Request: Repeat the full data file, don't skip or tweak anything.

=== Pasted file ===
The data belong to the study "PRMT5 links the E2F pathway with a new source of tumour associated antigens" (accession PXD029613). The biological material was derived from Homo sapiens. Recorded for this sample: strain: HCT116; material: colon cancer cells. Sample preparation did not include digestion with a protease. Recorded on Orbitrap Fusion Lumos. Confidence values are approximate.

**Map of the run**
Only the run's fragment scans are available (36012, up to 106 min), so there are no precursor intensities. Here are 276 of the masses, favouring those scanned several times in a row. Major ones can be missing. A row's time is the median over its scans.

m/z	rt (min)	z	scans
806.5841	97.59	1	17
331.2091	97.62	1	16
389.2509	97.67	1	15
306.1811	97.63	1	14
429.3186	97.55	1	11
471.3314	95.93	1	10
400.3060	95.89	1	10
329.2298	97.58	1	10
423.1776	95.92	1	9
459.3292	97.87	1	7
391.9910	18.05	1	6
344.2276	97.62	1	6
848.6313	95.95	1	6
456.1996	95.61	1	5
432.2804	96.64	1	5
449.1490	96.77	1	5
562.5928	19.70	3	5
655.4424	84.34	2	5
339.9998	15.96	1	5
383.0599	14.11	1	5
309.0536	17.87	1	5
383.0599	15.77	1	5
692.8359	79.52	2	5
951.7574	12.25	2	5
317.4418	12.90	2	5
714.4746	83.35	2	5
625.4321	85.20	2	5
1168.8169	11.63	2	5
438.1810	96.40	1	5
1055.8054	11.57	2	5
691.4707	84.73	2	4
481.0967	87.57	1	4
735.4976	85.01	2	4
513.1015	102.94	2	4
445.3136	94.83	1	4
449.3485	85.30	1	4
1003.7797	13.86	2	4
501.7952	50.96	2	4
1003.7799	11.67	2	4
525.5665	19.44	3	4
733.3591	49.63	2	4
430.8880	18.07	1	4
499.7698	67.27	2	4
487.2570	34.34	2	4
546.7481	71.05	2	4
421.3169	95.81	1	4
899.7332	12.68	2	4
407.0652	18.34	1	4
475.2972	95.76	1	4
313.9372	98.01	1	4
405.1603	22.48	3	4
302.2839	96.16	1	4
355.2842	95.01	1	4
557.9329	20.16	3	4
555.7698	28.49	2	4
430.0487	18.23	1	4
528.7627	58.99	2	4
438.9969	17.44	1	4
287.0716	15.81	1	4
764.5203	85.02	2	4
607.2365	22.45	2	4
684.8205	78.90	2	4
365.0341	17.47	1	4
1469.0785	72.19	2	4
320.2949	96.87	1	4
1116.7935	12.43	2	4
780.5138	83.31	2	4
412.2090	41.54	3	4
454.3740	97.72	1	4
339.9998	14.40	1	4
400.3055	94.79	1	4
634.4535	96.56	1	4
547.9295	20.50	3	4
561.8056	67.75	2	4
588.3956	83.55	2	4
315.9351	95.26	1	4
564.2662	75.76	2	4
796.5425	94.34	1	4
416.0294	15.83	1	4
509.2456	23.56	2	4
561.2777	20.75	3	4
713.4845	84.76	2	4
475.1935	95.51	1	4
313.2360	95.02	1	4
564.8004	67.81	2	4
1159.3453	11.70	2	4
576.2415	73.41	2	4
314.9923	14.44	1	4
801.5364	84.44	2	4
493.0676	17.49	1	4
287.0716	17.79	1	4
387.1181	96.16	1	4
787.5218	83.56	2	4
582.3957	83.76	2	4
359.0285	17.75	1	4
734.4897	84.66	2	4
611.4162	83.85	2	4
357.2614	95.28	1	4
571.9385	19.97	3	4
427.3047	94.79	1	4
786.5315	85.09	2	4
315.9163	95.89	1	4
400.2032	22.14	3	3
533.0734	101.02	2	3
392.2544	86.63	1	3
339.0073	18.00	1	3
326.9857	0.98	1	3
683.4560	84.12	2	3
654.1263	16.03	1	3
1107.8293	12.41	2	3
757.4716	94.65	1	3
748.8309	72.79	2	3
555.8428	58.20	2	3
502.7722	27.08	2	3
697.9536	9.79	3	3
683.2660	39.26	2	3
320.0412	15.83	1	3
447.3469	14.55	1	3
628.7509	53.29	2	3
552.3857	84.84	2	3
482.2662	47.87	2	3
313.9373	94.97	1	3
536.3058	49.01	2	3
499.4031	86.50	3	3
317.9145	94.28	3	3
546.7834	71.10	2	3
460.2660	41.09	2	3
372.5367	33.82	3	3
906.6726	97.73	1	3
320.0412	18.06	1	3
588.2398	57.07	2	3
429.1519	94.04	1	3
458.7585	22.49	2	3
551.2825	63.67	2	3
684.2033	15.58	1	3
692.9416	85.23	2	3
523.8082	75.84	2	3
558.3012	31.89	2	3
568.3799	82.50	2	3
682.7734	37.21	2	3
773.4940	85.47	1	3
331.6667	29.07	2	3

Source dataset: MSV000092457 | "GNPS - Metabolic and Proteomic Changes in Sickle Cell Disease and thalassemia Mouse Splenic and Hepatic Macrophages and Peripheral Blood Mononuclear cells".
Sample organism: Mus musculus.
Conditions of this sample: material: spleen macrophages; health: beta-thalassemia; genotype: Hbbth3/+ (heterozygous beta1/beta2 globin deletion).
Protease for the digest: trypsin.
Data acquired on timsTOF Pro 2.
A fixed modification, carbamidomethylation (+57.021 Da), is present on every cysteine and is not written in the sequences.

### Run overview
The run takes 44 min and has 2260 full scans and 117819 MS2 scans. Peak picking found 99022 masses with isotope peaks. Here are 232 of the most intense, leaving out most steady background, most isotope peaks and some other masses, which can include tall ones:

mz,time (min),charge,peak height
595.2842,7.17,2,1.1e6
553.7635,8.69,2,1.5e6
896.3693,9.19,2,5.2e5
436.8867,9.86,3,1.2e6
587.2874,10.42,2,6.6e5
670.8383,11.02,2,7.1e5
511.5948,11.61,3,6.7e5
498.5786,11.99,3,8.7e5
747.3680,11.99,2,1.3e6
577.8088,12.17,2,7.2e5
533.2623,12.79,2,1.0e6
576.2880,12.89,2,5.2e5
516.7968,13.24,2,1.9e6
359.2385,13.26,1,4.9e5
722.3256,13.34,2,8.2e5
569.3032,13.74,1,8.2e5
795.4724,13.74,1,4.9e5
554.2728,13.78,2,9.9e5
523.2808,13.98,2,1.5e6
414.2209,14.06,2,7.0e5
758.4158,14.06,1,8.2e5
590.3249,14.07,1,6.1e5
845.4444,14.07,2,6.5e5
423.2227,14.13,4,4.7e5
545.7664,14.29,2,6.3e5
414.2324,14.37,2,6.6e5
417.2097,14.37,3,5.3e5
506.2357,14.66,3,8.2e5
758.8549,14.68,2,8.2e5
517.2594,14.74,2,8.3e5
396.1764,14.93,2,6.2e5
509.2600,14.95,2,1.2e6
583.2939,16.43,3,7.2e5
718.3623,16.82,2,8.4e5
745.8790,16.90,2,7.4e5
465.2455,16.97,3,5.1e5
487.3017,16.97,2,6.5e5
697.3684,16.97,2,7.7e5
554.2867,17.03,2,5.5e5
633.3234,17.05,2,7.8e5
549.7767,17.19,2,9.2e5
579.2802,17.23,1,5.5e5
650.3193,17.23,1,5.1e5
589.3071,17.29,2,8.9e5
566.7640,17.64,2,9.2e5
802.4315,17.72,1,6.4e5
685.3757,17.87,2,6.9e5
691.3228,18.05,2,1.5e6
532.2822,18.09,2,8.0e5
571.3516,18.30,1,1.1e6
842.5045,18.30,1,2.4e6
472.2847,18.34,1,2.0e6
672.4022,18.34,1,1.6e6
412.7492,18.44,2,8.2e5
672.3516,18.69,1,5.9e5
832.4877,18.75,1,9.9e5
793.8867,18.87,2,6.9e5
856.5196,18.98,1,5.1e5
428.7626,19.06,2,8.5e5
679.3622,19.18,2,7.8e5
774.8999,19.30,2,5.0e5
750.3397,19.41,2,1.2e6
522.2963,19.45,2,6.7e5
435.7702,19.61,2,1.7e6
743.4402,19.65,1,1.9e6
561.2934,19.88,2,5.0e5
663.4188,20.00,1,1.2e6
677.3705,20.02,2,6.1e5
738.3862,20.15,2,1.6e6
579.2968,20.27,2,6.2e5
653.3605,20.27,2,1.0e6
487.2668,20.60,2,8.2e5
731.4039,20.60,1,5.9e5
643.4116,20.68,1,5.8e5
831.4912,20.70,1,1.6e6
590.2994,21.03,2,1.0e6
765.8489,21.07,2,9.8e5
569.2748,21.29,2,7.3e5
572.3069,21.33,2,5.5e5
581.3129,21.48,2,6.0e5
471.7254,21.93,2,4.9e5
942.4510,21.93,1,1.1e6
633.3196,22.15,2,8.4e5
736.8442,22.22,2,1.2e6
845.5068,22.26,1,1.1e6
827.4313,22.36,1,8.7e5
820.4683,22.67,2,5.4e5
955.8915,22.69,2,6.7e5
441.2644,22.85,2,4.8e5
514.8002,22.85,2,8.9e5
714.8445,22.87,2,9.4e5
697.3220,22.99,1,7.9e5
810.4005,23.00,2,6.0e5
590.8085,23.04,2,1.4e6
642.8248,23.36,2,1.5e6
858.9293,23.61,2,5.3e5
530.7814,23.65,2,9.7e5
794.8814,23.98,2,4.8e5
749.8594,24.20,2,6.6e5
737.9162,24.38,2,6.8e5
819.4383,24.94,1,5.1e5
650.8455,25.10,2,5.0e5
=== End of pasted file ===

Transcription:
The data belong to the study "PRMT5 links the E2F pathway with a new source of tumour associated antigens" (accession PXD029613). The biological material was derived from Homo sapiens. Recorded for this sample: strain: HCT116; material: colon cancer cells. Sample preparation did not include digestion with a protease. Recorded on Orbitrap Fusion Lumos. Confidence values are approximate.

**Map of the run**
Only the run's fragment scans are available (36012, up to 106 min), so there are no precursor intensities. Here are 276 of the masses, favouring those scanned several times in a row. Major ones can be missing. A row's time is the median over its scans.

m/z	rt (min)	z	scans
806.5841	97.59	1	17
331.2091	97.62	1	16
389.2509	97.67	1	15
306.1811	97.63	1	14
429.3186	97.55	1	11
471.3314	95.93	1	10
400.3060	95.89	1	10
329.2298	97.58	1	10
423.1776	95.92	1	9
459.3292	97.87	1	7
391.9910	18.05	1	6
344.2276	97.62	1	6
848.6313	95.95	1	6
456.1996	95.61	1	5
432.2804	96.64	1	5
449.1490	96.77	1	5
562.5928	19.70	3	5
655.4424	84.34	2	5
339.9998	15.96	1	5
383.0599	14.11	1	5
309.0536	17.87	1	5
383.0599	15.77	1	5
692.8359	79.52	2	5
951.7574	12.25	2	5
317.4418	12.90	2	5
714.4746	83.35	2	5
625.4321	85.20	2	5
1168.8169	11.63	2	5
438.1810	96.40	1	5
1055.8054	11.57	2	5
691.4707	84.73	2	4
481.0967	87.57	1	4
735.4976	85.01	2	4
513.1015	102.94	2	4
445.3136	94.83	1	4
449.3485	85.30	1	4
1003.7797	13.86	2	4
501.7952	50.96	2	4
1003.7799	11.67	2	4
525.5665	19.44	3	4
733.3591	49.63	2	4
430.8880	18.07	1	4
499.7698	67.27	2	4
487.2570	34.34	2	4
546.7481	71.05	2	4
421.3169	95.81	1	4
899.7332	12.68	2	4
407.0652	18.34	1	4
475.2972	95.76	1	4
313.9372	98.01	1	4
405.1603	22.48	3	4
302.2839	96.16	1	4
355.2842	95.01	1	4
557.9329	20.16	3	4
555.7698	28.49	2	4
430.0487	18.23	1	4
528.7627	58.99	2	4
438.9969	17.44	1	4
287.0716	15.81	1	4
764.5203	85.02	2	4
607.2365	22.45	2	4
684.8205	78.90	2	4
365.0341	17.47	1	4
1469.0785	72.19	2	4
320.2949	96.87	1	4
1116.7935	12.43	2	4
780.5138	83.31	2	4
412.2090	41.54	3	4
454.3740	97.72	1	4
339.9998	14.40	1	4
400.3055	94.79	1	4
634.4535	96.56	1	4
547.9295	20.50	3	4
561.8056	67.75	2	4
588.3956	83.55	2	4
315.9351	95.26	1	4
564.2662	75.76	2	4
796.5425	94.34	1	4
416.0294	15.83	1	4
509.2456	23.56	2	4
561.2777	20.75	3	4
713.4845	84.76	2	4
475.1935	95.51	1	4
313.2360	95.02	1	4
564.8004	67.81	2	4
1159.3453	11.70	2	4
576.2415	73.41	2	4
314.9923	14.44	1	4
801.5364	84.44	2	4
493.0676	17.49	1	4
287.0716	17.79	1	4
387.1181	96.16	1	4
787.5218	83.56	2	4
582.3957	83.76	2	4
359.0285	17.75	1	4
734.4897	84.66	2	4
611.4162	83.85	2	4
357.2614	95.28	1	4
571.9385	19.97	3	4
427.3047	94.79	1	4
786.5315	85.09	2	4
315.9163	95.89	1	4
400.2032	22.14	3	3
533.0734	101.02	2	3
392.2544	86.63	1	3
339.0073	18.00	1	3
326.9857	0.98	1	3
683.4560	84.12	2	3
654.1263	16.03	1	3
1107.8293	12.41	2	3
757.4716	94.65	1	3
748.8309	72.79	2	3
555.8428	58.20	2	3
502.7722	27.08	2	3
697.9536	9.79	3	3
683.2660	39.26	2	3
320.0412	15.83	1	3
447.3469	14.55	1	3
628.7509	53.29	2	3
552.3857	84.84	2	3
482.2662	47.87	2	3
313.9373	94.97	1	3
536.3058	49.01	2	3
499.4031	86.50	3	3
317.9145	94.28	3	3
546.7834	71.10	2	3
460.2660	41.09	2	3
372.5367	33.82	3	3
906.6726	97.73	1	3
320.0412	18.06	1	3
588.2398	57.07	2	3
429.1519	94.04	1	3
458.7585	22.49	2	3
551.2825	63.67	2	3
684.2033	15.58	1	3
692.9416	85.23	2	3
523.8082	75.84	2	3
558.3012	31.89	2	3
568.3799	82.50	2	3
682.7734	37.21	2	3
773.4940	85.47	1	3
331.6667	29.07	2	3

Source dataset: MSV000092457 | "GNPS - Metabolic and Proteomic Changes in Sickle Cell Disease and thalassemia Mouse Splenic and Hepatic Macrophages and Peripheral Blood Mononuclear cells".
Sample organism: Mus musculus.
Conditions of this sample: material: spleen macrophages; health: beta-thalassemia; genotype: Hbbth3/+ (heterozygous beta1/beta2 globin deletion).
Protease for the digest: trypsin.
Data acquired on timsTOF Pro 2.
A fixed modification, carbamidomethylation (+57.021 Da), is present on every cysteine and is not written in the sequences.

### Run overview
The run takes 44 min and has 2260 full scans and 117819 MS2 scans. Peak picking found 99022 masses with isotope peaks. Here are 232 of the most intense, leaving out most steady background, most isotope peaks and some other masses, which can include tall ones:

mz,time (min),charge,peak height
595.2842,7.17,2,1.1e6
553.7635,8.69,2,1.5e6
896.3693,9.19,2,5.2e5
436.8867,9.86,3,1.2e6
587.2874,10.42,2,6.6e5
670.8383,11.02,2,7.1e5
511.5948,11.61,3,6.7e5
498.5786,11.99,3,8.7e5
747.3680,11.99,2,1.3e6
577.8088,12.17,2,7.2e5
533.2623,12.79,2,1.0e6
576.2880,12.89,2,5.2e5
516.7968,13.24,2,1.9e6
359.2385,13.26,1,4.9e5
722.3256,13.34,2,8.2e5
569.3032,13.74,1,8.2e5
795.4724,13.74,1,4.9e5
554.2728,13.78,2,9.9e5
523.2808,13.98,2,1.5e6
414.2209,14.06,2,7.0e5
758.4158,14.06,1,8.2e5
590.3249,14.07,1,6.1e5
845.4444,14.07,2,6.5e5
423.2227,14.13,4,4.7e5
545.7664,14.29,2,6.3e5
414.2324,14.37,2,6.6e5
417.2097,14.37,3,5.3e5
506.2357,14.66,3,8.2e5
758.8549,14.68,2,8.2e5
517.2594,14.74,2,8.3e5
396.1764,14.93,2,6.2e5
509.2600,14.95,2,1.2e6
583.2939,16.43,3,7.2e5
718.3623,16.82,2,8.4e5
745.8790,16.90,2,7.4e5
465.2455,16.97,3,5.1e5
487.3017,16.97,2,6.5e5
697.3684,16.97,2,7.7e5
554.2867,17.03,2,5.5e5
633.3234,17.05,2,7.8e5
549.7767,17.19,2,9.2e5
579.2802,17.23,1,5.5e5
650.3193,17.23,1,5.1e5
589.3071,17.29,2,8.9e5
566.7640,17.64,2,9.2e5
802.4315,17.72,1,6.4e5
685.3757,17.87,2,6.9e5
691.3228,18.05,2,1.5e6
532.2822,18.09,2,8.0e5
571.3516,18.30,1,1.1e6
842.5045,18.30,1,2.4e6
472.2847,18.34,1,2.0e6
672.4022,18.34,1,1.6e6
412.7492,18.44,2,8.2e5
672.3516,18.69,1,5.9e5
832.4877,18.75,1,9.9e5
793.8867,18.87,2,6.9e5
856.5196,18.98,1,5.1e5
428.7626,19.06,2,8.5e5
679.3622,19.18,2,7.8e5
774.8999,19.30,2,5.0e5
750.3397,19.41,2,1.2e6
522.2963,19.45,2,6.7e5
435.7702,19.61,2,1.7e6
743.4402,19.65,1,1.9e6
561.2934,19.88,2,5.0e5
663.4188,20.00,1,1.2e6
677.3705,20.02,2,6.1e5
738.3862,20.15,2,1.6e6
579.2968,20.27,2,6.2e5
653.3605,20.27,2,1.0e6
487.2668,20.60,2,8.2e5
731.4039,20.60,1,5.9e5
643.4116,20.68,1,5.8e5
831.4912,20.70,1,1.6e6
590.2994,21.03,2,1.0e6
765.8489,21.07,2,9.8e5
569.2748,21.29,2,7.3e5
572.3069,21.33,2,5.5e5
581.3129,21.48,2,6.0e5
471.7254,21.93,2,4.9e5
942.4510,21.93,1,1.1e6
633.3196,22.15,2,8.4e5
736.8442,22.22,2,1.2e6
845.5068,22.26,1,1.1e6
827.4313,22.36,1,8.7e5
820.4683,22.67,2,5.4e5
955.8915,22.69,2,6.7e5
441.2644,22.85,2,4.8e5
514.8002,22.85,2,8.9e5
714.8445,22.87,2,9.4e5
697.3220,22.99,1,7.9e5
810.4005,23.00,2,6.0e5
590.8085,23.04,2,1.4e6
642.8248,23.36,2,1.5e6
858.9293,23.61,2,5.3e5
530.7814,23.65,2,9.7e5
794.8814,23.98,2,4.8e5
749.8594,24.20,2,6.6e5
737.9162,24.38,2,6.8e5
819.4383,24.94,1,5.1e5
650.8455,25.10,2,5.0e5